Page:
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Thanks to Obama, 'Today American Nuclear Strategy Finally Caught Up with History'

"The Cold War ended more than two decades ago, and today American nuclear strategy finally caught up with history," as the Obama administration has recognized "the greatest threat is no longer all-out nuclear war, but the chance that just one weapon will fall into the hands of a terrorist or rogue state," an effusive David Martin declared on Tuesday's CBS Evening News.

His story, unlike those on ABC and NBC, assumed the new policy - that ends the threat of using nuclear weapons against a nation that attacks the U.S. with chemical or biological weapons so long as they don't develop nuclear weapons - reflects unchallenged wisdom and has no detractors.

"For the first time ever," Martin trumpeted, "the new policy limits the circumstances under which the U.S. would resort to nuclear weapons, assuring nations which do not have them and do not try to get them they have nothing to worry about." As if they now have a legitimate fear of the U.S. annihilating them with a nuclear attack.

ABC's Jake Tapper, in contrast, recognized not all are thrilled with eliminating a threat which has kept America safe for decades as he also noted the new policy contradicts what Secretary of Defense Robert Gates said in 2008:

The most controversial part of what's called the "Nuclear Posture Review," the pledge to not use nuclear weapons against any country that has signed and is abiding by the Nuclear Non-Proliferation Treaty, even if those countries attack the U.S. with chemical and biological weapons. In a statement, Republican Senators John McCain and Jon Kyl expressed concerns that "the Obama administration must clarify that we will take no option off the table to deter attacks against the American people and our allies."

Only 18 months ago, it was Defense Secretary Robert Gates who said the U.S. nuclear arsenal worked as a threat against Saddam Hussein's possible use of chemical and biological weapons during the first Gulf War.

On the NBC Nightly News, Brian Williams painted Obama as going down the middle, disappointing both conservatives and liberals:

President Obama today took a step toward his stated goal of a nuclear weapons-free world. Tonight he's taking criticism from all sides for it. The President's new strategy sets new limits on when nuclear weapons could be used, and the big change is that the U.S. pledges not to use nukes against non-nuclear nations of the world, even to retaliate for a biological or chemical attack. Conservatives don't like the plan because they say it weakens the nation. Liberals wanted the President to go even further and say the U.S. would never be the first to use nuclear weapons.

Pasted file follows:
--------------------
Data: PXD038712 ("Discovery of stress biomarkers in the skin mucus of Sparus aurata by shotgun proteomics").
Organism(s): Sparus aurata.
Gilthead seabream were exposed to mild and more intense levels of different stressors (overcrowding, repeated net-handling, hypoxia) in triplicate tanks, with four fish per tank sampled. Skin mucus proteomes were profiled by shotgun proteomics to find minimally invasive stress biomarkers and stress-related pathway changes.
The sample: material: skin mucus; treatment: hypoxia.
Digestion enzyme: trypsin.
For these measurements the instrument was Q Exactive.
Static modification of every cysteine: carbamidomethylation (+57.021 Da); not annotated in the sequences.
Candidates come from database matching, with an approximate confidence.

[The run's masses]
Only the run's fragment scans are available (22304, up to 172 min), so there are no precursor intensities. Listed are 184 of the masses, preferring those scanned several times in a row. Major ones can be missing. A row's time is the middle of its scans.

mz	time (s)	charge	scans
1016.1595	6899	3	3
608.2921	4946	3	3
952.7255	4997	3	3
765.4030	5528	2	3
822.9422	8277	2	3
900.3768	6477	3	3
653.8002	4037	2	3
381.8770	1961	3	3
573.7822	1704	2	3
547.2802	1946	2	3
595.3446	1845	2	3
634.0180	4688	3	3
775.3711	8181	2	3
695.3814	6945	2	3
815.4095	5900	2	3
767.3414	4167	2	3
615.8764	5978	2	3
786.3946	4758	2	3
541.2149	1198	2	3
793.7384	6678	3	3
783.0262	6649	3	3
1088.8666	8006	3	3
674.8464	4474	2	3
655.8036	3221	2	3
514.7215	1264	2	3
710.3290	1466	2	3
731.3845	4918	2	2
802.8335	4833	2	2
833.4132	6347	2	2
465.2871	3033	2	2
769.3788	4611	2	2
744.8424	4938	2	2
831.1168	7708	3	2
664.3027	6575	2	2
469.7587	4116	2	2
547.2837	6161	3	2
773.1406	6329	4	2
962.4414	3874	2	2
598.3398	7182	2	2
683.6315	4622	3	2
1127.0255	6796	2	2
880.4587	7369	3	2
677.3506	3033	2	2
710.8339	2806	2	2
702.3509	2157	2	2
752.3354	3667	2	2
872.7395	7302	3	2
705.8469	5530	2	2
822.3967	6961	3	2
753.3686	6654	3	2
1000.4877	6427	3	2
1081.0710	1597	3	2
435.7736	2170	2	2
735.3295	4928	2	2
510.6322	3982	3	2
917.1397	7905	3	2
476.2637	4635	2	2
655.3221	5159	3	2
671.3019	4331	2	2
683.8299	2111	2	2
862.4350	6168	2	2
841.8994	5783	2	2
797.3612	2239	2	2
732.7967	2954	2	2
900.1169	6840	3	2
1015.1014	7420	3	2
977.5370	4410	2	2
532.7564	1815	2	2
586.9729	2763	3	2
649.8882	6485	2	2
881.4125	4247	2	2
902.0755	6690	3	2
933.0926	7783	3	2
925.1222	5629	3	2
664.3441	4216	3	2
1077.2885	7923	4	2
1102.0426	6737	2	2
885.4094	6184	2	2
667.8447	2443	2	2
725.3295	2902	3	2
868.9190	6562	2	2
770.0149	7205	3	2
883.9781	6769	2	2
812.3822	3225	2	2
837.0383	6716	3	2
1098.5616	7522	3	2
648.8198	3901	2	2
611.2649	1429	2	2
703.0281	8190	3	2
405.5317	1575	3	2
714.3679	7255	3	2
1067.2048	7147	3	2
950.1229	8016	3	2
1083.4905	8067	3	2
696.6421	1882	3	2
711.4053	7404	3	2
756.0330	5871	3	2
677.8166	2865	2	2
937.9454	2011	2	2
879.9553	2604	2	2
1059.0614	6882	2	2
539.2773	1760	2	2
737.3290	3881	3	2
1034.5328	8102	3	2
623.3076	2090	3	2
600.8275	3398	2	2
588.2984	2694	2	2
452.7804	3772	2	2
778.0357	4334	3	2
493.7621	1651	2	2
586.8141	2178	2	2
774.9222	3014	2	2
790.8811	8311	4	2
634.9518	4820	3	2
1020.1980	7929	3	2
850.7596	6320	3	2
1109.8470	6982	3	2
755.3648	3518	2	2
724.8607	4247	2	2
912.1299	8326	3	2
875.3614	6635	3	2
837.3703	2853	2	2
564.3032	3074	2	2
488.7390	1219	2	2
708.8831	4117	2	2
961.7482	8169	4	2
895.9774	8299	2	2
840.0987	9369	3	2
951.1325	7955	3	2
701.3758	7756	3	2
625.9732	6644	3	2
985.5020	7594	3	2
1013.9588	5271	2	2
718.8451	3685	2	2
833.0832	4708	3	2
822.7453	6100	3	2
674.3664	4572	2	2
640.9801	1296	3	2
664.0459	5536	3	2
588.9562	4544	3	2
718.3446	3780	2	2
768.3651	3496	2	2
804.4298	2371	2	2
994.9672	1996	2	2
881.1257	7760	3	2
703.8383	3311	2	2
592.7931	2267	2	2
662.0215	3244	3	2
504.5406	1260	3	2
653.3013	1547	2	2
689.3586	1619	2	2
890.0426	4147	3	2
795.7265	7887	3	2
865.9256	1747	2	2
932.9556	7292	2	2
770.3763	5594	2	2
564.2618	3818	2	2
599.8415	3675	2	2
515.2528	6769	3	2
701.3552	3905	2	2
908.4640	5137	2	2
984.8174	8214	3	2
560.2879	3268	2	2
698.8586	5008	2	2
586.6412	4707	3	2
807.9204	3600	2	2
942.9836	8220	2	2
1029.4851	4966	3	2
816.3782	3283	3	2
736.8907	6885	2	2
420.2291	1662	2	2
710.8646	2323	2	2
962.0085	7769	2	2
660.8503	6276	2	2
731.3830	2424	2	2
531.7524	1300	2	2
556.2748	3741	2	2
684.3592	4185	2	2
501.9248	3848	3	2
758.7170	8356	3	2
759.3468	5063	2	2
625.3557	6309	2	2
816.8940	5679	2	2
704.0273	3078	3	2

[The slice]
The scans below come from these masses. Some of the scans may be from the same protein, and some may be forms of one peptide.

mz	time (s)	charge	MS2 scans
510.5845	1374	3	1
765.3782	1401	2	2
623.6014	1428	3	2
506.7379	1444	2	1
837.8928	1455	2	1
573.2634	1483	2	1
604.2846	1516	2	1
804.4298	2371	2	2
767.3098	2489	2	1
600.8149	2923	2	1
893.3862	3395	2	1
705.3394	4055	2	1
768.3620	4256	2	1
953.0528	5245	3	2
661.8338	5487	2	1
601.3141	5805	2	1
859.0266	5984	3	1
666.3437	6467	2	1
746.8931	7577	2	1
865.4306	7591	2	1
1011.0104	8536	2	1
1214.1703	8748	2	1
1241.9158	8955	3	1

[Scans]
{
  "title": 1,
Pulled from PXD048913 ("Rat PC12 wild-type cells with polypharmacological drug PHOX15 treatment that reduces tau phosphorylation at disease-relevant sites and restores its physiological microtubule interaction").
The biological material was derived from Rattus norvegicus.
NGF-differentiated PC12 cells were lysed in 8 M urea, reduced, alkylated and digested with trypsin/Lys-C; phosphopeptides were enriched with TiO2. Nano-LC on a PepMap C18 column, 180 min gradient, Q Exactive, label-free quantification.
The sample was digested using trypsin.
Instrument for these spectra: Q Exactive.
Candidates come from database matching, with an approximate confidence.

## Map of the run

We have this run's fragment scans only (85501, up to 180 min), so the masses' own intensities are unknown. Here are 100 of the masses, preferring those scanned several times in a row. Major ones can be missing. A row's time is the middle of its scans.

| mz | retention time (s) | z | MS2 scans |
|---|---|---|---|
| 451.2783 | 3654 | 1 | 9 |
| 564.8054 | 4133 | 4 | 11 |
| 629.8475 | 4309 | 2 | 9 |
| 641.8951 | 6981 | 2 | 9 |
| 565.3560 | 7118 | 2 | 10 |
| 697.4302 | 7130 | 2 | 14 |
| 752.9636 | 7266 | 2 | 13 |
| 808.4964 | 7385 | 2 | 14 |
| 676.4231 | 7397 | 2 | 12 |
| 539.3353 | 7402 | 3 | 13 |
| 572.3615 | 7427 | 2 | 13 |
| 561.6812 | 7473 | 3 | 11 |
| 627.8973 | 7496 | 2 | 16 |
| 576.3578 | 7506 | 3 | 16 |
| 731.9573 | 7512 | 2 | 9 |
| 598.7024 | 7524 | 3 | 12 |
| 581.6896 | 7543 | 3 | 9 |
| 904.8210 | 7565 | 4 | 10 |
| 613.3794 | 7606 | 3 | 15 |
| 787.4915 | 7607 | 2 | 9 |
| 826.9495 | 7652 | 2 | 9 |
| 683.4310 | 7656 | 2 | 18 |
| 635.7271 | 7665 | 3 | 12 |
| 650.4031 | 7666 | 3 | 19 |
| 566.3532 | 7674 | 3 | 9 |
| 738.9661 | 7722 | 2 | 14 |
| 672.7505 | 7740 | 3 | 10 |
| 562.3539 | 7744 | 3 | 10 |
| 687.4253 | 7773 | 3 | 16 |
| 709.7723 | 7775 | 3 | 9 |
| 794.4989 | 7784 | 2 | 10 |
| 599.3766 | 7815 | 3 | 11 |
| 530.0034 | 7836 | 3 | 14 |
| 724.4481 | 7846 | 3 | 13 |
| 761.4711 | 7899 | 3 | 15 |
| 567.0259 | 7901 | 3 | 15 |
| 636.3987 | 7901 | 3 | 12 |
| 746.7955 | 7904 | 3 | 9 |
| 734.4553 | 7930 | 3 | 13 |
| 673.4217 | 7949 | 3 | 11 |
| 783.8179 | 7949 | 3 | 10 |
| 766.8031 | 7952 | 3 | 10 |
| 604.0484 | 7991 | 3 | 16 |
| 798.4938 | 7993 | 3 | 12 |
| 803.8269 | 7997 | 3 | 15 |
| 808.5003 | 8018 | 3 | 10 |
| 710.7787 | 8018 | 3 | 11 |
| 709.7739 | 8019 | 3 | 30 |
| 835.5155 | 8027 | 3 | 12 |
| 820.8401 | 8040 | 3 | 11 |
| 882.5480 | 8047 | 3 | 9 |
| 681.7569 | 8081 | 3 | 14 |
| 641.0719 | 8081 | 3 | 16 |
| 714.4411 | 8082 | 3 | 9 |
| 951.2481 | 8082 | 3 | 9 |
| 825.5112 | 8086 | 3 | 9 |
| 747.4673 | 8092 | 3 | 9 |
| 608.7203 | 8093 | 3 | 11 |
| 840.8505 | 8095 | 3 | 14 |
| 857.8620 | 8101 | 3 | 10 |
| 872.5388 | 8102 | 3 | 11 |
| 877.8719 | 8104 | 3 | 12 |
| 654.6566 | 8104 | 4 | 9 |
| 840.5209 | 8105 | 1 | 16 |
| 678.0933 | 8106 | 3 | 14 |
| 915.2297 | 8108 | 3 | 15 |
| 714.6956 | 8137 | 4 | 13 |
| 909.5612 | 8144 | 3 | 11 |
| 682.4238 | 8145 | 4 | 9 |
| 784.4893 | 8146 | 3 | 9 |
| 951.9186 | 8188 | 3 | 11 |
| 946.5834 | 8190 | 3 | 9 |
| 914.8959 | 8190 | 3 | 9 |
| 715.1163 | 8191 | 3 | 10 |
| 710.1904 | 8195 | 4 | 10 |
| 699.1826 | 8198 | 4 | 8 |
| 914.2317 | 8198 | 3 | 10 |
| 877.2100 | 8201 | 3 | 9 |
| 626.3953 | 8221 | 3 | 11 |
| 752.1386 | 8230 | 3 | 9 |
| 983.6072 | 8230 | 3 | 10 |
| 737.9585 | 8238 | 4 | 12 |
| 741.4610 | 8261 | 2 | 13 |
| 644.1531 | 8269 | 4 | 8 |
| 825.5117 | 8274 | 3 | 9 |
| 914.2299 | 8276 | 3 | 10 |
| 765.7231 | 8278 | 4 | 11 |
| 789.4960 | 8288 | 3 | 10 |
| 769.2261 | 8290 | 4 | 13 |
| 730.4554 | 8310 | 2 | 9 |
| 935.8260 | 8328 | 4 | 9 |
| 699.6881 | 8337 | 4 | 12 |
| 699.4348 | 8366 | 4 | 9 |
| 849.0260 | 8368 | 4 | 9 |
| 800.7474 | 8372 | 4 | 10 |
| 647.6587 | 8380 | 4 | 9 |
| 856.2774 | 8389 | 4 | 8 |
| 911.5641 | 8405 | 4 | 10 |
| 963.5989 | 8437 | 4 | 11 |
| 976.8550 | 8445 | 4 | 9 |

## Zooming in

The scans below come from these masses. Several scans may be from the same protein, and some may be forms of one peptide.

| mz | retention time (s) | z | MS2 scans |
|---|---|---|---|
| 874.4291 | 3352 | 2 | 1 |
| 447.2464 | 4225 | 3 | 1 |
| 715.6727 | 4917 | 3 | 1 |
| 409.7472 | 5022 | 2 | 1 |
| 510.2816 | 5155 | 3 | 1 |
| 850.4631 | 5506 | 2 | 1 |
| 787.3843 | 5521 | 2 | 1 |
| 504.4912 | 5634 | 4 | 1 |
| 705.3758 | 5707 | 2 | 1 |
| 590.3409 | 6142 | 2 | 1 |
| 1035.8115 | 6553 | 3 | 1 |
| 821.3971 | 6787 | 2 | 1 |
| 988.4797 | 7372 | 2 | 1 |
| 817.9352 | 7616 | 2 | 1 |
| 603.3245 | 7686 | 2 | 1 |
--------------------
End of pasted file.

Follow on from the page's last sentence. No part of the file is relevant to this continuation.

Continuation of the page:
The MRC's Brad Wilmouth corrected the closed-captioning against the video to provide transcripts of the stories on the Tuesday, April 6 CBS and ABC evening newscasts:

CBS Evening News:

MAGGIE RODRIGUEZ: And we begin here with major developments on nuclear weapons. President Obama heads to Prague tomorrow to sign a treaty with Russia to reduce the number of nuclear warheads on both sides. And today the President announced a change in policy for when and under what circumstances the U.S. would use nuclear weapons. Here's national security correspondent David Martin.

DAVID MARTIN: The Cold War ended more than two decades ago, and today American nuclear strategy finally caught up with history. Under the new policy adopted by the Obama administration, the greatest threat is no longer all-out nuclear war, but the chance that just one weapon will fall into the hands of a terrorist or rogue state.

ROBERT GATES, DEFENSE SECRETARY: Given al-Qaeda's continued quest for nuclear weapons, Iran's ongoing nuclear efforts and North Korea's proliferation, this focus is appropriate and, indeed, essential, an essential change from previous reviews.

MARTIN: Nations have always viewed nuclear weapons as weapons of last resort, but for a terrorist they would be the first choice, which accounts for this truly alarming prediction by Graham Allison of Harvard University.